We left for lunch around 12:30 and took a car to Lapaz. In traveling from Alhaji to Osu, it is customary to take three tro tros: one to Lapaz, another to 37, and then a third to Osu. Fortunately for us, there are occasionally cars that run right from Lapaz to Osu (though only during the day, on weekdays), and we were lucky enough to snag one. The journey was quite long with traffic, so we did not get to our stop on Oxford Street until just before 2PM. Thankfully, it was a quick walk to the restaurant.
La Piazza is a very beautiful restaurant, situated next to a super cute gelato shop named Pinocchio. The place was rife with obronis, which was a dead giveaway: this was going to be a much more expensive meal than we had anticipated. I say this because, to the average Ghanaian (and to Mariana and me), it’d seem absurd to spend more than 5-10 cedis on a meal. However, to a tourist (when the exchange rate is in their favor), it seems pretty normal to spend upwards of 50 cedis for food (this translates to about $12USD). While we were hoping to spend around 20 cedis each (a small splurge in itself), we were instead faced with entrees costing between 35-50 cedis. At first apprehensive, we checked the menu of the restaurant across the street to see if it seemed any more reasonable. When we saw that the prices were comparable, we gave up and resigned ourselves to paying a bit more at La Piazza. Still feeling thrifty, I ordered one of the cheaper plates, spaghetti with basil-roasted vegetables, for 35 cedis.
The food was delicious. Though we were each given rather large portions, we were quick to slurp our plates down as we were both famished. Mariana really liked her meal as well (spaghetti with pesto and chicken) and, when we were done, we were practically bursting at the seams. When we took the time to examine our surroundings, we joked about how we were sort of pulling the wool over the other customers’ eyes. It might’ve looked like we could afford to go for this kind of meal all of the time (as the other quite-obviously-tourists-and-businessmen could), but little did they know that as they retired to their hotels we’d be going back to our “bush.” We had a good laugh about this, and then discussed our plan for the rest of the day.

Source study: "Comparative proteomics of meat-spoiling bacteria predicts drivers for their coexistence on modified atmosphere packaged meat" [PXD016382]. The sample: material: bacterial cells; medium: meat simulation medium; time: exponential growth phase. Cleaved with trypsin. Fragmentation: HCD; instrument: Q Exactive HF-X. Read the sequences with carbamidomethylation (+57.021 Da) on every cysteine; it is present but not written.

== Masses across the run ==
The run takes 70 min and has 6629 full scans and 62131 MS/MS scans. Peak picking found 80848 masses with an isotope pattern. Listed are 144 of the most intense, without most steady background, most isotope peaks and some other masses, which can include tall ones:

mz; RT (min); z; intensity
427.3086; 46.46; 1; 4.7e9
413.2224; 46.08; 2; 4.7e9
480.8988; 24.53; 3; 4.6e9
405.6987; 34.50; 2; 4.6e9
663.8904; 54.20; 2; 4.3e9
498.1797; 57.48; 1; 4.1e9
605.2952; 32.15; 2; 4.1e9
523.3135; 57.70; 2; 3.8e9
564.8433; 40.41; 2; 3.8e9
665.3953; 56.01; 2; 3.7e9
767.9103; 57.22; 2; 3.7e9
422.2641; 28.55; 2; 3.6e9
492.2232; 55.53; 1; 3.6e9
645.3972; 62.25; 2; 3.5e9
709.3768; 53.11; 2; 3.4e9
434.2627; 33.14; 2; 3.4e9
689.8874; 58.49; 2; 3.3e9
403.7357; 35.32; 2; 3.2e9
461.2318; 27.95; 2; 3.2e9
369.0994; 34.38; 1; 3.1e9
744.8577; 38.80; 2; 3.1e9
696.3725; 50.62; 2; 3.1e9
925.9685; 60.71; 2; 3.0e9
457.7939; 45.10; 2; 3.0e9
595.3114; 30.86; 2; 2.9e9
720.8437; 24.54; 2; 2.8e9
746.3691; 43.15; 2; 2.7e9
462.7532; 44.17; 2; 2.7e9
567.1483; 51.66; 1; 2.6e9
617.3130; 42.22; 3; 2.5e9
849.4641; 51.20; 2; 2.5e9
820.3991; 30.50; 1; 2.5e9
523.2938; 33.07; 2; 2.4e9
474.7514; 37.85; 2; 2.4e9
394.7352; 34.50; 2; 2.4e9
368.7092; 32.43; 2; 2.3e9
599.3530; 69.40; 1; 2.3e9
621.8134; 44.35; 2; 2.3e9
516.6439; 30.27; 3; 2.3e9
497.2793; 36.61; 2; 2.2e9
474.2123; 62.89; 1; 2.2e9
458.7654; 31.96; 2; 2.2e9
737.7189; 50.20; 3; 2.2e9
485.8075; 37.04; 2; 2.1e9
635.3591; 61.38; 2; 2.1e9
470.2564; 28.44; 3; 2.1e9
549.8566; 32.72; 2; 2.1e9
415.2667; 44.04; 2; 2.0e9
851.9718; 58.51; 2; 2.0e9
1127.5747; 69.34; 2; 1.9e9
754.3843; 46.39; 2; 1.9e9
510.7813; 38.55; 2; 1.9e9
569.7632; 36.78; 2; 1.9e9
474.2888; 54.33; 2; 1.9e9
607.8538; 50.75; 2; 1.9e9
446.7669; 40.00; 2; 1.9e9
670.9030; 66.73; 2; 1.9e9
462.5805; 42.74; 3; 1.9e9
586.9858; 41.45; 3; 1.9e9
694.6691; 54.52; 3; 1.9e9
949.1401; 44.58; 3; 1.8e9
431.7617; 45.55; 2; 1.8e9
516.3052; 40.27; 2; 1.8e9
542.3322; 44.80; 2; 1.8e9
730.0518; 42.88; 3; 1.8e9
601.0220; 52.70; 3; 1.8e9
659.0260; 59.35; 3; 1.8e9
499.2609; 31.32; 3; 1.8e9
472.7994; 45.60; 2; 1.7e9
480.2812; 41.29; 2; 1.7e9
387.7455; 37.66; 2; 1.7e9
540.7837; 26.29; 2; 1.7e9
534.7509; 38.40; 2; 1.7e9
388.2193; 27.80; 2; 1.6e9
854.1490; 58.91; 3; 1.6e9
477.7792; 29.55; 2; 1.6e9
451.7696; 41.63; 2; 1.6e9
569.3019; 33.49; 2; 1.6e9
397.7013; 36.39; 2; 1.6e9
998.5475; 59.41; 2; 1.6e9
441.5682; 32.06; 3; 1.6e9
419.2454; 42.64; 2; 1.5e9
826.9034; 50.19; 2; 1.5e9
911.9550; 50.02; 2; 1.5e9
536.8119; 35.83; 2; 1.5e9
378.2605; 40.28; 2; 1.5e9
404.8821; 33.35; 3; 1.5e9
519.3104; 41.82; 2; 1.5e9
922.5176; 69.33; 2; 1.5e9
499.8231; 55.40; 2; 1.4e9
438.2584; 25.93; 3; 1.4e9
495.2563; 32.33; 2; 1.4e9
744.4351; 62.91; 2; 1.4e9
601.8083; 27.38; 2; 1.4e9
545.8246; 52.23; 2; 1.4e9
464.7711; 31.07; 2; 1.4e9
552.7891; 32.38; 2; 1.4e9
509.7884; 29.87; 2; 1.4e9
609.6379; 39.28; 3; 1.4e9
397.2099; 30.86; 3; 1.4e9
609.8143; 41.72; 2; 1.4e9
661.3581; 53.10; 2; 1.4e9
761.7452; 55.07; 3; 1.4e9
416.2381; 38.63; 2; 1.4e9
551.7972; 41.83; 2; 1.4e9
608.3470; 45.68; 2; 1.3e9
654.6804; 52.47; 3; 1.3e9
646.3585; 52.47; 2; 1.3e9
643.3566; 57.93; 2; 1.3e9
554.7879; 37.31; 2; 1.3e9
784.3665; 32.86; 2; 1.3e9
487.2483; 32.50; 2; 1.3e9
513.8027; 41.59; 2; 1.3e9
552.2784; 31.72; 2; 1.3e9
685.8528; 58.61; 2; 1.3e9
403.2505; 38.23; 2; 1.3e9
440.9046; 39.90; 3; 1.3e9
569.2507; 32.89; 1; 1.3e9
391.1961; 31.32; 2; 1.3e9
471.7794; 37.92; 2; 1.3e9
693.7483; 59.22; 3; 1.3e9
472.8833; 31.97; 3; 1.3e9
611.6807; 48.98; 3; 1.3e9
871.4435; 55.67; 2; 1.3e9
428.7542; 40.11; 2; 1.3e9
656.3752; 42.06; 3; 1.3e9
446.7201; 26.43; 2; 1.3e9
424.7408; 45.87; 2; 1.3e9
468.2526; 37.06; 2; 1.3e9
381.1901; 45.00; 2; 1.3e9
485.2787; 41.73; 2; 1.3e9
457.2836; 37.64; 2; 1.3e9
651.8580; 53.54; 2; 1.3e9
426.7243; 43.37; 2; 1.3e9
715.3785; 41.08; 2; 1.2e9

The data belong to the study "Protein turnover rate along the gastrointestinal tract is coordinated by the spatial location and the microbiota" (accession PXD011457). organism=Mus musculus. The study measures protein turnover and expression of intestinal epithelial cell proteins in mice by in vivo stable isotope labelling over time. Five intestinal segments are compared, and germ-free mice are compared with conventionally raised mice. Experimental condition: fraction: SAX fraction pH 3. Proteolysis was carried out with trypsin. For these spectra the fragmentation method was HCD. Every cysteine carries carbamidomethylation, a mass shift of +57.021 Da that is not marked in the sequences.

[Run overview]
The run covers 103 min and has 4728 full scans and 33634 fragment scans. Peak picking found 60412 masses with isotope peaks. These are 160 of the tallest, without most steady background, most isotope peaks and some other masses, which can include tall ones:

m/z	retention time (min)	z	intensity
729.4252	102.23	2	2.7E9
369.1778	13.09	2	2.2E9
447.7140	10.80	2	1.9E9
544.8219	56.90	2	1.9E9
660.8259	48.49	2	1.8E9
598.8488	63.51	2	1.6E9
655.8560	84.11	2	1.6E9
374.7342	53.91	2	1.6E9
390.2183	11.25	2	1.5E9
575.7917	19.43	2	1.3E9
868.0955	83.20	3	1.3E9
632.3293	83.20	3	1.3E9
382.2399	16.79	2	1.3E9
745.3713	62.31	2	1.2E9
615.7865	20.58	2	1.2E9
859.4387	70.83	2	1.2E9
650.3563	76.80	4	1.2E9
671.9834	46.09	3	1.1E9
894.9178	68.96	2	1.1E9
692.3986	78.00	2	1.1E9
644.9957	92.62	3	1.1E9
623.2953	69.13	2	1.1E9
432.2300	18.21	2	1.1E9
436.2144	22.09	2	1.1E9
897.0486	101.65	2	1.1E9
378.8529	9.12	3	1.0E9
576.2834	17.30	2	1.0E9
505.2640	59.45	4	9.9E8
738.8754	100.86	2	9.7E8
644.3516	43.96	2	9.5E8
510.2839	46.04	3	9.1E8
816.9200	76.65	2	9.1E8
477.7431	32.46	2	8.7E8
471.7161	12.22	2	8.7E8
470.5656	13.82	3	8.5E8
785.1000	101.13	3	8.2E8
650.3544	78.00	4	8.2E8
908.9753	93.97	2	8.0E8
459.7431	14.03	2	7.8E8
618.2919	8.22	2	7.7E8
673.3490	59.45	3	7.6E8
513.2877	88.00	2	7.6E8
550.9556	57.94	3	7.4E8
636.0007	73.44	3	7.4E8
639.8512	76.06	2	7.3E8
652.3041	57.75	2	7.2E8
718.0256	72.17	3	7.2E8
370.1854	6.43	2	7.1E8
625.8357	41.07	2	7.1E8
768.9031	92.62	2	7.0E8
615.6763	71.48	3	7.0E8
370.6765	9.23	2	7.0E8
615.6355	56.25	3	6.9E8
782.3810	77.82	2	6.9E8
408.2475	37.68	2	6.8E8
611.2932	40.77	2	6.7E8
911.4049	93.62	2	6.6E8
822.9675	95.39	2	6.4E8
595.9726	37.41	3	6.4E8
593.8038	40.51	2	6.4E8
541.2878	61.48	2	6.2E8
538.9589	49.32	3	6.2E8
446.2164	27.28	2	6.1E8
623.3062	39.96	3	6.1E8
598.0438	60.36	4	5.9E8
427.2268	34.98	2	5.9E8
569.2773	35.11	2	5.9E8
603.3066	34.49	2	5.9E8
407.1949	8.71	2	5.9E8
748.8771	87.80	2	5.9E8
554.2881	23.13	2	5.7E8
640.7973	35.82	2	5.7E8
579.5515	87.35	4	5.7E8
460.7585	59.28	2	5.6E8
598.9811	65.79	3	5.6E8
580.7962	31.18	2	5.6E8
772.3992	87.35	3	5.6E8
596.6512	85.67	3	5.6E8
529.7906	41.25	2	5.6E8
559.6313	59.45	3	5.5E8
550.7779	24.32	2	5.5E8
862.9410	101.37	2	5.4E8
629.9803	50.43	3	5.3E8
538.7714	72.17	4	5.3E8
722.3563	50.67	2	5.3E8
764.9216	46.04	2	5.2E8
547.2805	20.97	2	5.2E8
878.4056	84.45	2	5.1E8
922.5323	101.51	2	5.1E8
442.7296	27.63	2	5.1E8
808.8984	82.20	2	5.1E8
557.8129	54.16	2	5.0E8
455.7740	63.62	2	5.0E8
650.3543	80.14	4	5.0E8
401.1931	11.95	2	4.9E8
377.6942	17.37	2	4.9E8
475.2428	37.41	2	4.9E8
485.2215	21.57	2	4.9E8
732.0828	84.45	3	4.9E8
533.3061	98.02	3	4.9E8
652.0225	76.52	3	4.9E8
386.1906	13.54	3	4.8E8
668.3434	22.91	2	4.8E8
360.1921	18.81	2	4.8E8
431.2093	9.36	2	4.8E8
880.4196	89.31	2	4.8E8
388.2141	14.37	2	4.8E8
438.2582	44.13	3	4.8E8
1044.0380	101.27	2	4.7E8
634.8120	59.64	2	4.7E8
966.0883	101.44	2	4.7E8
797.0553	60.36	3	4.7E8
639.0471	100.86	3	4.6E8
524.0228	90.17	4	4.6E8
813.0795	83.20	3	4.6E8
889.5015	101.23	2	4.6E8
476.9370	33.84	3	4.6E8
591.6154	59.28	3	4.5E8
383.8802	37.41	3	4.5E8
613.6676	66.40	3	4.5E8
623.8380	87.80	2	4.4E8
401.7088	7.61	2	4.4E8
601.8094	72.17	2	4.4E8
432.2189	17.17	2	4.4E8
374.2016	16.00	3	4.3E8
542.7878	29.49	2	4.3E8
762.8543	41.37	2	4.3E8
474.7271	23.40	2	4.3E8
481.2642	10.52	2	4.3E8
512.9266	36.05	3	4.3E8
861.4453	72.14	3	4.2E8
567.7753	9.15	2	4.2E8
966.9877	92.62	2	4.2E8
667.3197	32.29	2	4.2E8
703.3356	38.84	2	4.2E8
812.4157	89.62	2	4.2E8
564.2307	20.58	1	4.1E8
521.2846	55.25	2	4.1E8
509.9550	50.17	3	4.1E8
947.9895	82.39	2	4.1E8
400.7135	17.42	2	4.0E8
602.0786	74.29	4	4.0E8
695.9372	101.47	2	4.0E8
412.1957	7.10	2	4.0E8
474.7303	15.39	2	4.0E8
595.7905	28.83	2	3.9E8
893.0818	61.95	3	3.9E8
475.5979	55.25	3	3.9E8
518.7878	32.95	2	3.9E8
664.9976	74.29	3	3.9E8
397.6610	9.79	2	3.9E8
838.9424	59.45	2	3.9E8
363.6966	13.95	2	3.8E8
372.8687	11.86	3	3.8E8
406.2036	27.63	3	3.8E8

Historically, whenever we go to Osu, Mariana will subsequently go to Quasi’s house. He lives much closer to Osu than he does to Alhaji, so Mariana thinks that it makes more sense to see him when she is already sort of close (and it does). I totally understand her reasoning, though it does stink to think that whenever I venture to this part of town with her, I will always be returning on my own (and, when we go to Osu late at night, this means splitting a taxi one way, rather than two). Because I knew that I’d be spending my latter part of the afternoon alone, I decided to indulge my earlier fascination and try to locate that coffin workshop. Though “coffin workshop” sounds quite morbid, this workshop looked like a hoot as all of its coffins are sculpted into whatever the deceased’s (previously beating) heart desires. I had looked up photos of the workshop’s creations earlier in the day and was greeted with pictures of life-size shoes, chickens, and fish in which people would presumably be laid to rest. So weird, right? I obviously had to check it out. We paid our bill, stopped in for a quick taste test at Pinocchio (we were stuffed, but it was delicious; we will definitely have to return at some point), and then I ran to catch my tro tro.